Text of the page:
Human Immunodeficiency Virus and Acquired Immune Deficiency Syndrome Knowledge Among Residents of Informal Settlement in Port Elizabeth, South Africa
International Journal of HIV/AIDS Prevention, Education and Behavioural Science
Volume 4, Issue 2, December 2018, Pages: 57-65
Received: Nov. 23, 2018; Accepted: Dec. 6, 2018; Published: Jan. 11, 2019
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Thanduxolo Elford Fana, School of Public Health, Centre for Health Policy, University of Witwatersrand, Johannesburg, South Africa; School of Government and Public Administration, Nelson Mandela Metropolitan University, Port Elizabeth, South Africa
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Human Immunodeficiency Virus and Acquired Immune Deficiency Syndrome is the most formidable challenge to public health. Prevention and control of its spread is partly depends on peoples knowledge and behaviour change from risky to safe sexual practices. This aim of this cross sectional descriptive and quantitative study was to assess Human Immunodeficiency Virus and Acquired Immune Deficiency Syndrome knowledge among residents of informal settlement. Accordingly, this study was conducted among residents of informal settlement in ward 40 who have stayed for more than five years in the area and were 18 years and above on their last birthday. The study sample consisted of 100 participants, 47 male and 53 females. The results showed that high Human Immunodeficiency Virus and Acquired Immune Deficiency Syndrome knowledge levels among the respondents. Overall, the results also revealed that adults (85%) and female (82%) respondents were more knowledgeable about Human Immunodeficiency Virus and Acquired Immune Deficiency Syndrome than youth (57%) and male (74%) respondents. It is also of interest to note that, despite the high overall knowledge levels, some of the respondents still had poor knowledge, misconceptions and erroneous beliefs about Human Immunodeficiency Virus and Acquired Immune Deficiency Syndrome. Only 47% of male respondents knew that there was no cure for HIV and AID Human Immunodeficiency Virus and Acquired Immune Deficiency Syndrome compared to 84% of females, while also only 55% of males knew that there was no expensive vaccine for prevention against HIV infection compared to 74% of females. The results further revealed that despite 94% of males knowing that traditional practitioners cannot prevent HIV spread compared to 87% of females, it is interesting to note that only 66% of males knew that western and traditional medicine cannot be combined to treat HIV infected people compared to 91% of females. The knowledge gaps among males and youth, and misconceptions about transmission and prevention and treatment shows that the participants were vulnerable to Human Immunodeficiency Virus and Acquired Immune Deficiency Syndrome infection. There is a need for intensification of health education interventions in the Nelson Mandela Municipality in order to close the knowledge gap and address the existing misconceptions and erroneous beliefs in the community.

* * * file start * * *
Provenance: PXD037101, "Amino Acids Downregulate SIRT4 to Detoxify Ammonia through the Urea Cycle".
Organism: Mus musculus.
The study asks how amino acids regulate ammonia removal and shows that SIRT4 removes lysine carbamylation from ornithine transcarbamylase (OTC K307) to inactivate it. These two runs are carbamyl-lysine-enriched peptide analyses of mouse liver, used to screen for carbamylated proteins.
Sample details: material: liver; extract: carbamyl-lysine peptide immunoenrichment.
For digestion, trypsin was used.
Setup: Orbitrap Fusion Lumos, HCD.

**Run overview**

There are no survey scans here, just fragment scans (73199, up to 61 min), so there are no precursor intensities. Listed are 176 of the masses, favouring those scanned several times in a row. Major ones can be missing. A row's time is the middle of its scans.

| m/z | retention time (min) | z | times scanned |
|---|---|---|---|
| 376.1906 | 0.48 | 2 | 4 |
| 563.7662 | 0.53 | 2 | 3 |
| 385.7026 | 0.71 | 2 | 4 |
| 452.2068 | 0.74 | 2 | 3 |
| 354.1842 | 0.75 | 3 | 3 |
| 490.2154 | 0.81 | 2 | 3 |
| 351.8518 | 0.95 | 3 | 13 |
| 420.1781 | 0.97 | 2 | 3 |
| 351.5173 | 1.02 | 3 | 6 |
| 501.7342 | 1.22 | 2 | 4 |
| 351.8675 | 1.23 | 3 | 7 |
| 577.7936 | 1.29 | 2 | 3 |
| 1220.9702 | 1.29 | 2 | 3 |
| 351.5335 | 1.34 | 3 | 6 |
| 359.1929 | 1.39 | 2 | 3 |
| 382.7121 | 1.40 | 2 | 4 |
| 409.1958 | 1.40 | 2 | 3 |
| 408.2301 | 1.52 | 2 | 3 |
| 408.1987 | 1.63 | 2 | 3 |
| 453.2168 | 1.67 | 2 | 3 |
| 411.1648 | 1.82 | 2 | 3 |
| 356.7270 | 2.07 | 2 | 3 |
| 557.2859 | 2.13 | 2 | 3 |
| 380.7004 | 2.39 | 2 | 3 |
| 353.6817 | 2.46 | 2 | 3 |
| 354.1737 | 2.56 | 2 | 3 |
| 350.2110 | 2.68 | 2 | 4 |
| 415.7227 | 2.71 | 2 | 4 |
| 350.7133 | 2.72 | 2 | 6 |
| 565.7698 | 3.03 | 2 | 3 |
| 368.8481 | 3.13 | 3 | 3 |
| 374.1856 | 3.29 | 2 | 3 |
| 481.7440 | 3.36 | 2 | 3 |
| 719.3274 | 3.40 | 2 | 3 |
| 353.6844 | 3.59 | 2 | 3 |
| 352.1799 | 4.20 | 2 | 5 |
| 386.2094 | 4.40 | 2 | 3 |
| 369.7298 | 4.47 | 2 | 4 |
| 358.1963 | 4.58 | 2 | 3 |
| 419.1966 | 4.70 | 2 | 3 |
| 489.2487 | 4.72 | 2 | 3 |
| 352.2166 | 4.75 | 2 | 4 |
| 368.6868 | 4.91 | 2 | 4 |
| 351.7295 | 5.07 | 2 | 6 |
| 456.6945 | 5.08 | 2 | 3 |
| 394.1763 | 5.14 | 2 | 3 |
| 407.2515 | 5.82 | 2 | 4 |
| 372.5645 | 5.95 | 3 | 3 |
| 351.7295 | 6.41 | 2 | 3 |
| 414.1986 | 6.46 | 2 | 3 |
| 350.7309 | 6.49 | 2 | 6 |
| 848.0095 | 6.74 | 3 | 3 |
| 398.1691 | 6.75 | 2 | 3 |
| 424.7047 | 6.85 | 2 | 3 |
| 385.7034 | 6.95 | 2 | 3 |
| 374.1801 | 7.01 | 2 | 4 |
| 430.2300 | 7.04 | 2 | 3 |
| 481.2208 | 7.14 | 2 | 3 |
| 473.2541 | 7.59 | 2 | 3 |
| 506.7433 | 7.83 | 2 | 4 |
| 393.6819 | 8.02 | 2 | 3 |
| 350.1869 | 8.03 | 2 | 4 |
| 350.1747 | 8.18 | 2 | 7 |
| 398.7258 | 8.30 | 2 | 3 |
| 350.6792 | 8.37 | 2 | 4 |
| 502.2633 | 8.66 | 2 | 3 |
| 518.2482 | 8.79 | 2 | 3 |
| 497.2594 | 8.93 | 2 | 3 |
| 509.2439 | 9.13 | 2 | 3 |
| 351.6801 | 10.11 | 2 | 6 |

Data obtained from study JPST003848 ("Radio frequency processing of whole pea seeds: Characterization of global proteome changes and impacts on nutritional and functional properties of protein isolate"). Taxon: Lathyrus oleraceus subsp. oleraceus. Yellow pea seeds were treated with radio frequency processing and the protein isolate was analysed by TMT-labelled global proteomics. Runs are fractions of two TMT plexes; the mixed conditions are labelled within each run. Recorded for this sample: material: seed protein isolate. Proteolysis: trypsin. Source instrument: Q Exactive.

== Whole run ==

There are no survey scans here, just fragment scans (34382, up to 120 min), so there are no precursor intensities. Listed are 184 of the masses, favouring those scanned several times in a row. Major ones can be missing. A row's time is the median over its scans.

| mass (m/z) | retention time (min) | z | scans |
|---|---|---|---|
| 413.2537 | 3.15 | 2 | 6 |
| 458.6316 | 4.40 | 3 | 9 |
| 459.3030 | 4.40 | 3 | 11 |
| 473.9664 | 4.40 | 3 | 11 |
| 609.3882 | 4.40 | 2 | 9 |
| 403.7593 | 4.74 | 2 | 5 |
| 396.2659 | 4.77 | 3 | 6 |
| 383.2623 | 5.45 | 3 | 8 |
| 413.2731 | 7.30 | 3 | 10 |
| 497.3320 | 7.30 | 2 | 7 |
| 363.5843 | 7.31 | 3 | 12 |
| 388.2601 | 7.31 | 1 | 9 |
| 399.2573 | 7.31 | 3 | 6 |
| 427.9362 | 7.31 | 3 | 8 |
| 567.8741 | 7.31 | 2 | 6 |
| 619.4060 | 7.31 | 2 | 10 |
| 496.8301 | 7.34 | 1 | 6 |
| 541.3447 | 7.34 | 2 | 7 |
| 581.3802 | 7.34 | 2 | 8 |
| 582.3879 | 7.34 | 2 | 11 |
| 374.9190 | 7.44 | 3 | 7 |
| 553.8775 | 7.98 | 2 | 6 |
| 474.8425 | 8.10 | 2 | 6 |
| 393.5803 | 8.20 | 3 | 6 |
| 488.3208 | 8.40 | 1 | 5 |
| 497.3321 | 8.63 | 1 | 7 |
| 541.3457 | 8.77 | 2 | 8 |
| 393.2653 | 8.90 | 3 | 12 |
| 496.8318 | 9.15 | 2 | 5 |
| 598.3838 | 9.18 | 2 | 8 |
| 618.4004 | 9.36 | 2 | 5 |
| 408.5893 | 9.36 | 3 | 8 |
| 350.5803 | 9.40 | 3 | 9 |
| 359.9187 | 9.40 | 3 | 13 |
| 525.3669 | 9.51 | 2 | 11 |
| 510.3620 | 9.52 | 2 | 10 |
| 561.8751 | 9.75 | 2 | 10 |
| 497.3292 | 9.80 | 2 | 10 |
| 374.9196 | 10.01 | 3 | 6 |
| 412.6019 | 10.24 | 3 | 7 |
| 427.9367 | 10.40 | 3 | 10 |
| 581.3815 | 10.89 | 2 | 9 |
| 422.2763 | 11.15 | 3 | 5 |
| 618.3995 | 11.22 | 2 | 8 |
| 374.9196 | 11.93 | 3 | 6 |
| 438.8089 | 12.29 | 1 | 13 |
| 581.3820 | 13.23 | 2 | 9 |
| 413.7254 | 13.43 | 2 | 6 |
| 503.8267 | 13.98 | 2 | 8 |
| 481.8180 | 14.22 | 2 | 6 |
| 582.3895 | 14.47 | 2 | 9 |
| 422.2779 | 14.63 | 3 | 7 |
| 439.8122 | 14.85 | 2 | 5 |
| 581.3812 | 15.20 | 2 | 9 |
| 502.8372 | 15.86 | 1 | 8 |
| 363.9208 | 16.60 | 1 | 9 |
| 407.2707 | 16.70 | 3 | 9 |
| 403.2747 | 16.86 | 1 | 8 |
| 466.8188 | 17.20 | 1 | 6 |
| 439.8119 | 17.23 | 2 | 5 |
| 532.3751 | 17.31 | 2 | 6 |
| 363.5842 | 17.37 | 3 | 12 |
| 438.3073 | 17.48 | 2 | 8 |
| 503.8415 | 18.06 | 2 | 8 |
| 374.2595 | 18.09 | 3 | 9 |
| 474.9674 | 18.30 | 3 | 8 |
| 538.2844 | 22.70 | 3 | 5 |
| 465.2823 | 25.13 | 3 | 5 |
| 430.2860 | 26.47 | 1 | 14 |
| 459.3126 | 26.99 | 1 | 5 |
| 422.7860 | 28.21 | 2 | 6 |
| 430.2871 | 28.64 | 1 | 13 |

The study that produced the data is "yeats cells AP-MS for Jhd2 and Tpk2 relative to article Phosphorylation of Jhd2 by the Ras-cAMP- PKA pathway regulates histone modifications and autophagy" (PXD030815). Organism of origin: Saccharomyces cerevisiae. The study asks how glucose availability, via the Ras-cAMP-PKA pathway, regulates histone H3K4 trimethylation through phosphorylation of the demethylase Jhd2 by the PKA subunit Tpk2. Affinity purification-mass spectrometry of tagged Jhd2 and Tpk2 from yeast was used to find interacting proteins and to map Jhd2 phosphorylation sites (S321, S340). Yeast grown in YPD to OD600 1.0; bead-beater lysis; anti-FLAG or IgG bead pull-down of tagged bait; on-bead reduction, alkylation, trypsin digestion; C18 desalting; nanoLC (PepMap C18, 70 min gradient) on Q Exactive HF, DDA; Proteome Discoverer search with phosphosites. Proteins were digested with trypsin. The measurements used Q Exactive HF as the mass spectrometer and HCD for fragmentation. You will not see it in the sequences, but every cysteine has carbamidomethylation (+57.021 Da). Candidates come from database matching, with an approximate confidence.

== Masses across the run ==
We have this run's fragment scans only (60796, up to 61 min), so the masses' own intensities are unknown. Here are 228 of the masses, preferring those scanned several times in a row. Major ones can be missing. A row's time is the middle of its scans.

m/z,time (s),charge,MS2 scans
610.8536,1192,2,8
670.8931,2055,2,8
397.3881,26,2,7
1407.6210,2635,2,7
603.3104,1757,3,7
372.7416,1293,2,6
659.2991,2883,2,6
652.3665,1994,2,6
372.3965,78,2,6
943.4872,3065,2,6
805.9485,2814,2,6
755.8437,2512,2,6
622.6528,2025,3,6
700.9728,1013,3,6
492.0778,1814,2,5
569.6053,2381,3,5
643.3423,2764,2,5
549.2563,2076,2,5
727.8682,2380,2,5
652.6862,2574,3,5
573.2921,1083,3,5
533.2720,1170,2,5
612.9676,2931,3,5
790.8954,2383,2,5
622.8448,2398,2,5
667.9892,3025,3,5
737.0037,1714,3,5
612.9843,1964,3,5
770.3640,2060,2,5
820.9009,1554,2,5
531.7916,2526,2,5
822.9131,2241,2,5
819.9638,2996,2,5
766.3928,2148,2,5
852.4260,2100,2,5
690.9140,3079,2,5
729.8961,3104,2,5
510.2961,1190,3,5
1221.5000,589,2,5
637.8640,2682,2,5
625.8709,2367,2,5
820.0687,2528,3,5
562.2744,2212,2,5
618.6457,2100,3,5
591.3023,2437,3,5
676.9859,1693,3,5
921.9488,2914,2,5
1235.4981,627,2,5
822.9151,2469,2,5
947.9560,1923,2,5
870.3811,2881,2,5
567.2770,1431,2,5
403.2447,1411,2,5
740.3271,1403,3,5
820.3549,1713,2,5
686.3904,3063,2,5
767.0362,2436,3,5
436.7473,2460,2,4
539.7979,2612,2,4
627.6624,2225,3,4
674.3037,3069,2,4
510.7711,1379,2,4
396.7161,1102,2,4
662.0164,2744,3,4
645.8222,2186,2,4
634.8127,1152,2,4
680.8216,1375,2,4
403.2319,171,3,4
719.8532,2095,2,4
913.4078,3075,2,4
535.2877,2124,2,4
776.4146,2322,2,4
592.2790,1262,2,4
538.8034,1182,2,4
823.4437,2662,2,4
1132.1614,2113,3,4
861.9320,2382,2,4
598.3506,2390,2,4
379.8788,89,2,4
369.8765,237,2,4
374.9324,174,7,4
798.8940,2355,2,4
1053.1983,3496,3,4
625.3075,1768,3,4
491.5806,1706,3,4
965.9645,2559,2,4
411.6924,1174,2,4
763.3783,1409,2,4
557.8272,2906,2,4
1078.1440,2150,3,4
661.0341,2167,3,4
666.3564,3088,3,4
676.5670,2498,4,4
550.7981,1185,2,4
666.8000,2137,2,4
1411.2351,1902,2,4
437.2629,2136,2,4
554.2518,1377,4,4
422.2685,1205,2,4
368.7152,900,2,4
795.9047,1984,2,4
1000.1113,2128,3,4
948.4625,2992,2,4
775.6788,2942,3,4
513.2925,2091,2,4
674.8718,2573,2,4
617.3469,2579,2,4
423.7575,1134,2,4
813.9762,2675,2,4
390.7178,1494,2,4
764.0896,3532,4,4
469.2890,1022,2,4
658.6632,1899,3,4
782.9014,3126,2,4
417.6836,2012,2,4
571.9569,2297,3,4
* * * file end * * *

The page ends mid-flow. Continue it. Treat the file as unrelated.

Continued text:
Knowledge, HIV and AIDS, Urban Areas, Rural Area, Formal and Informal Settlement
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Thanduxolo Elford Fana, Human Immunodeficiency Virus and Acquired Immune Deficiency Syndrome Knowledge Among Residents of Informal Settlement in Port Elizabeth, South Africa, International Journal of HIV/AIDS Prevention, Education and Behavioural Science. Vol. 4, No. 2, 2018, pp. 57-65. doi: 10.11648/j.ijhpebs.20180402.15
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